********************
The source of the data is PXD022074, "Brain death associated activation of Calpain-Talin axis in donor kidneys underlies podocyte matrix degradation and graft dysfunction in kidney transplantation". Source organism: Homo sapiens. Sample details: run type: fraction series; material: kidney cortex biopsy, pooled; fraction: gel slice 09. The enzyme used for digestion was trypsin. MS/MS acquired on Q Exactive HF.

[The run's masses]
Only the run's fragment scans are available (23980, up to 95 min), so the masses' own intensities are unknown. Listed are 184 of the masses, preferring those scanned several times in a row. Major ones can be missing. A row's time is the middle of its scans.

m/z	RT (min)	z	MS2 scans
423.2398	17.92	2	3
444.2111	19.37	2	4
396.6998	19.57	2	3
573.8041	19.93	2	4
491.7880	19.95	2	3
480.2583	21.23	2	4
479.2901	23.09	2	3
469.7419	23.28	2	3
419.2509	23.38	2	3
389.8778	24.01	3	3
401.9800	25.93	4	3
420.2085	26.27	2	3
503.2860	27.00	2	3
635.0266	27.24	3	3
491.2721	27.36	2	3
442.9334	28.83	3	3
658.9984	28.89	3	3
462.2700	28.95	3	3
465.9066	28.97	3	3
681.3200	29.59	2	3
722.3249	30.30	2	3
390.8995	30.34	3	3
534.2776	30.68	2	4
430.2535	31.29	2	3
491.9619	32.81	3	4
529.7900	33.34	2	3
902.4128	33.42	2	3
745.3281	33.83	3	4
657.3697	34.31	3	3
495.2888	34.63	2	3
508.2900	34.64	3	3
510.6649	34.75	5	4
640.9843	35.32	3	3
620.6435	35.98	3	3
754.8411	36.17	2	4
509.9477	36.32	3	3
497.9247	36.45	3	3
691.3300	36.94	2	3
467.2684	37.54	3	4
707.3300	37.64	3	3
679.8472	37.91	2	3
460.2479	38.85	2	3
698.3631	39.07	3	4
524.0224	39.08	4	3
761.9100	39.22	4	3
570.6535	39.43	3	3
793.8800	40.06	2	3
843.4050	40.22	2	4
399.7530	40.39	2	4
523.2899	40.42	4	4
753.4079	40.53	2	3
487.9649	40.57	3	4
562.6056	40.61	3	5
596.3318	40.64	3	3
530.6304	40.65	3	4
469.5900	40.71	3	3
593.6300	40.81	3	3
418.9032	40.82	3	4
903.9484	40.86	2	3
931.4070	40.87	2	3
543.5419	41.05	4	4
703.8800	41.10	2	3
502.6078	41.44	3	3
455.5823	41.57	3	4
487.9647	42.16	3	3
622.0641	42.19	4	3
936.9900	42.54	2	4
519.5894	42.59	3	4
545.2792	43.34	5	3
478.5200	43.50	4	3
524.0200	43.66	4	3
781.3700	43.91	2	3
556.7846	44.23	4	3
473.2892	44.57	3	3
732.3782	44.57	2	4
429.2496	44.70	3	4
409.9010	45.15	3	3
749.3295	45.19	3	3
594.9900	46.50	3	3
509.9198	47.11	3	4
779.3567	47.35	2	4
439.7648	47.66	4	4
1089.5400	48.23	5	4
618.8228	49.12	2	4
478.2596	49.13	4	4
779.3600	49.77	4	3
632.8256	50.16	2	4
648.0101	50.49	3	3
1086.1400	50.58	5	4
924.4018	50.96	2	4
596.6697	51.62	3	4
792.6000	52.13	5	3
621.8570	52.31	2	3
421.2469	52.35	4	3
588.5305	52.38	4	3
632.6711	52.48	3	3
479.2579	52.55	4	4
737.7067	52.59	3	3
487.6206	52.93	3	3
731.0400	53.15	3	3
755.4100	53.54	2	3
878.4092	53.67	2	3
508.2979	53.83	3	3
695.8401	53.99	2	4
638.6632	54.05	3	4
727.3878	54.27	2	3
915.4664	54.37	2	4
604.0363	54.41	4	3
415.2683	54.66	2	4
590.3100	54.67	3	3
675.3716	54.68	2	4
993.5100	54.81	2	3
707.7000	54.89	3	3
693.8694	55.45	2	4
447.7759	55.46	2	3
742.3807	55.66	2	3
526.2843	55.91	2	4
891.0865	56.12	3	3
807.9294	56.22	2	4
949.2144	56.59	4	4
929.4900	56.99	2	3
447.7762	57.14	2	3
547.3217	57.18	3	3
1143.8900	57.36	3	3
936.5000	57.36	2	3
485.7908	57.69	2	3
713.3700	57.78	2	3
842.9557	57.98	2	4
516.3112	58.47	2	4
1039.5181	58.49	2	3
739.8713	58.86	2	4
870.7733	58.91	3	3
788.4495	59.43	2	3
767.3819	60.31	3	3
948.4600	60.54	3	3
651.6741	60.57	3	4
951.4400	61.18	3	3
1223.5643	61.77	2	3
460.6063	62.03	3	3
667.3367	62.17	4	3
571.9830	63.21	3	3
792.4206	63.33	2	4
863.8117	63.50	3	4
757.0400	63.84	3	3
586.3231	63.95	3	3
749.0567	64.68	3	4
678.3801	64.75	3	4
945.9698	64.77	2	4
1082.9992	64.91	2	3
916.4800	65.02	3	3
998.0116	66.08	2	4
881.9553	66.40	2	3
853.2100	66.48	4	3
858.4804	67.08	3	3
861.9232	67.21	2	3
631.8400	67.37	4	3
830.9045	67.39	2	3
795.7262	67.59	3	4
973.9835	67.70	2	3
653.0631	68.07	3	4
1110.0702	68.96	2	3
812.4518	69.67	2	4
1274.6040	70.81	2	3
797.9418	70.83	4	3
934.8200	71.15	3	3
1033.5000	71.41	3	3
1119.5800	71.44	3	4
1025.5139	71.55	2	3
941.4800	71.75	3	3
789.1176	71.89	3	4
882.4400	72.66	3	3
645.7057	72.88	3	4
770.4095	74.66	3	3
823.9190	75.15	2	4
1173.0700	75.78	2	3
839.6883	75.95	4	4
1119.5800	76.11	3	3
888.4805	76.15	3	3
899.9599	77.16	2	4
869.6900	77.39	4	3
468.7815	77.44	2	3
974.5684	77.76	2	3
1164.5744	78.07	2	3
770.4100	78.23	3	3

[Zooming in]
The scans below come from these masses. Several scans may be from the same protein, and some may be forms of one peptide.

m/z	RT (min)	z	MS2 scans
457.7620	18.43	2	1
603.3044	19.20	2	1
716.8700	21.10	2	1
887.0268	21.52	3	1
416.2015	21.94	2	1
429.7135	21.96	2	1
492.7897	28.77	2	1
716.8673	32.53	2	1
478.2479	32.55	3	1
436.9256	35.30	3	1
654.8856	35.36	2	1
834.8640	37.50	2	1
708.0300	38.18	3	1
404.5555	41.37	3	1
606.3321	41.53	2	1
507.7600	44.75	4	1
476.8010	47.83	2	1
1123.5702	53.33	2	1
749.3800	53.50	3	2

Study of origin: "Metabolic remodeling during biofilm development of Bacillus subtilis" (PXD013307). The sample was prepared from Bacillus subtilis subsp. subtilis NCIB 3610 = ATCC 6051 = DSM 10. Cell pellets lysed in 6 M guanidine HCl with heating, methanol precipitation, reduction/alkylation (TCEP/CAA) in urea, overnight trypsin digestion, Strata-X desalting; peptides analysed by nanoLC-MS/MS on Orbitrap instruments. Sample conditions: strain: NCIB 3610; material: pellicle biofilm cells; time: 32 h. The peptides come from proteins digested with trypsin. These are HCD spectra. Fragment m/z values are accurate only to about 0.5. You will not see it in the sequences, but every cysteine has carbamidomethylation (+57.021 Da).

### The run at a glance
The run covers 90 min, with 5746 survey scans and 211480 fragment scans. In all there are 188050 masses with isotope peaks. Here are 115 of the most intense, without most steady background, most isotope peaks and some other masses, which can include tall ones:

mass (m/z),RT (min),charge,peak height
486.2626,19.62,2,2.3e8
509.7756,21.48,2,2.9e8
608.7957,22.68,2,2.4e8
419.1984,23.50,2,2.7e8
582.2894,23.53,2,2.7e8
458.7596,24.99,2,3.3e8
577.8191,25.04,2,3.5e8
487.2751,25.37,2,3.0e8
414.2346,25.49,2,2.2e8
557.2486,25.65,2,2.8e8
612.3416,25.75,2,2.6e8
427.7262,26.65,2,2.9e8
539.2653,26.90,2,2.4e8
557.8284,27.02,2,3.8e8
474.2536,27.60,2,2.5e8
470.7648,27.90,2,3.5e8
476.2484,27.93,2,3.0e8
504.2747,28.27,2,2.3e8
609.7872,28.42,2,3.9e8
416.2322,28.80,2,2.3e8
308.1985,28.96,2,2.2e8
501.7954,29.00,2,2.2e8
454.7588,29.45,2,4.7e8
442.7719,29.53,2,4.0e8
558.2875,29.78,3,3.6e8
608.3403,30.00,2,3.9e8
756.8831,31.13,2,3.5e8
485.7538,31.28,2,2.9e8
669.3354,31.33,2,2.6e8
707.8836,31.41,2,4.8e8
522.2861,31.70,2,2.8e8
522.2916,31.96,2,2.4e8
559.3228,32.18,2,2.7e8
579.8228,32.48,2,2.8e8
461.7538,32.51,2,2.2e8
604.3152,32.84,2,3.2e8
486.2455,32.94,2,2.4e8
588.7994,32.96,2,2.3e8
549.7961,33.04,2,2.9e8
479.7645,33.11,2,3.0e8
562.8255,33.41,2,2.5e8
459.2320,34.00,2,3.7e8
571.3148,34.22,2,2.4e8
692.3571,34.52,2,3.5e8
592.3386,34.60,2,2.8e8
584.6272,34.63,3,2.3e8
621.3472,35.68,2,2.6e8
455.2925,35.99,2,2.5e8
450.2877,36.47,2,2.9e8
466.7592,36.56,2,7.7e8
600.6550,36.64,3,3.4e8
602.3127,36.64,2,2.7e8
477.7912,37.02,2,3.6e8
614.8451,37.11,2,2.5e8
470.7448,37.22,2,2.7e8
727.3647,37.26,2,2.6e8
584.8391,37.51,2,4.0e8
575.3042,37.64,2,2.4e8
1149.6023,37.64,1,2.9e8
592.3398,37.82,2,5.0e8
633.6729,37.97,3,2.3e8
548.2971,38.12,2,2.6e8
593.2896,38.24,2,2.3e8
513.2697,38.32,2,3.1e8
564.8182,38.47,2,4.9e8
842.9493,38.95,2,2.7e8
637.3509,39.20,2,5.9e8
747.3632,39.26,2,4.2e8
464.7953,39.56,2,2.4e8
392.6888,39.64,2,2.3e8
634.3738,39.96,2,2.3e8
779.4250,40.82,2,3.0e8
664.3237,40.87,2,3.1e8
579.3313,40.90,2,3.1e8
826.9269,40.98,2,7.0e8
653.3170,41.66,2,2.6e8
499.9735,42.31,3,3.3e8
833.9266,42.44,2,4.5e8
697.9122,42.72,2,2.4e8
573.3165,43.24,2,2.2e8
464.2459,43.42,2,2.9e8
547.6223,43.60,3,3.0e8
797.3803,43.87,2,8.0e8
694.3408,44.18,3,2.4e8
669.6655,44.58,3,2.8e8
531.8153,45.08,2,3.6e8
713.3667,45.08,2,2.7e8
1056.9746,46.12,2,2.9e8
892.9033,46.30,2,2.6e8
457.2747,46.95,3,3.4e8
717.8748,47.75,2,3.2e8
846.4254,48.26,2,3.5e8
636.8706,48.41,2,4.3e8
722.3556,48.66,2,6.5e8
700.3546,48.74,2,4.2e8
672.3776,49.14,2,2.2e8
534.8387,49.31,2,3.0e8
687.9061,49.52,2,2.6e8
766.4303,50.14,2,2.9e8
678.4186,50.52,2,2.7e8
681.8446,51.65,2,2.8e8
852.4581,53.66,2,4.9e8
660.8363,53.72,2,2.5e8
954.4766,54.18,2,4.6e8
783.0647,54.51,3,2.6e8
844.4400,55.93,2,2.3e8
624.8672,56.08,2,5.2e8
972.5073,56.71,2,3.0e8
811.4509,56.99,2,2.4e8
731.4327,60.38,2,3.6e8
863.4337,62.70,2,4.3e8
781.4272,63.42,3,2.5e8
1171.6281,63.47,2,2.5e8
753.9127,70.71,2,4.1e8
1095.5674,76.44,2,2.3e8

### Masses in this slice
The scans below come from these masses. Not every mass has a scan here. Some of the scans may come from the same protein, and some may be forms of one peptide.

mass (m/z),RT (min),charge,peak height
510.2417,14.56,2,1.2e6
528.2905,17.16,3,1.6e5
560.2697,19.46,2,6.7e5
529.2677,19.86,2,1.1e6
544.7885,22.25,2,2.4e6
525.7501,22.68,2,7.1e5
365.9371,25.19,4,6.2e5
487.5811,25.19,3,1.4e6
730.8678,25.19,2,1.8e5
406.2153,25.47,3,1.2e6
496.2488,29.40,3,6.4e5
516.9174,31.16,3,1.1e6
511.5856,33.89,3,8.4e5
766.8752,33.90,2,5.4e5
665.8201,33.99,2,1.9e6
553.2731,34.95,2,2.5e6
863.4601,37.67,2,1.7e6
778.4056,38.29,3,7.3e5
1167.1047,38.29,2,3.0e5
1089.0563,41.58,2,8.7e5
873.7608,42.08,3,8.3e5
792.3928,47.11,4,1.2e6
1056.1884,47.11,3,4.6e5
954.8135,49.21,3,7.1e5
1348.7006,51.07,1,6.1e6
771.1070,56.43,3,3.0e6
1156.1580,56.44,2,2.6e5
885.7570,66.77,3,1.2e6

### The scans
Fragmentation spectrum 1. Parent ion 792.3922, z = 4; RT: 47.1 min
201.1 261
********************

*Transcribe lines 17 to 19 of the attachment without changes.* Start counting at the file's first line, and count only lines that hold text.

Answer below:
503.2860	27.00	2	3
635.0266	27.24	3	3
491.2721	27.36	2	3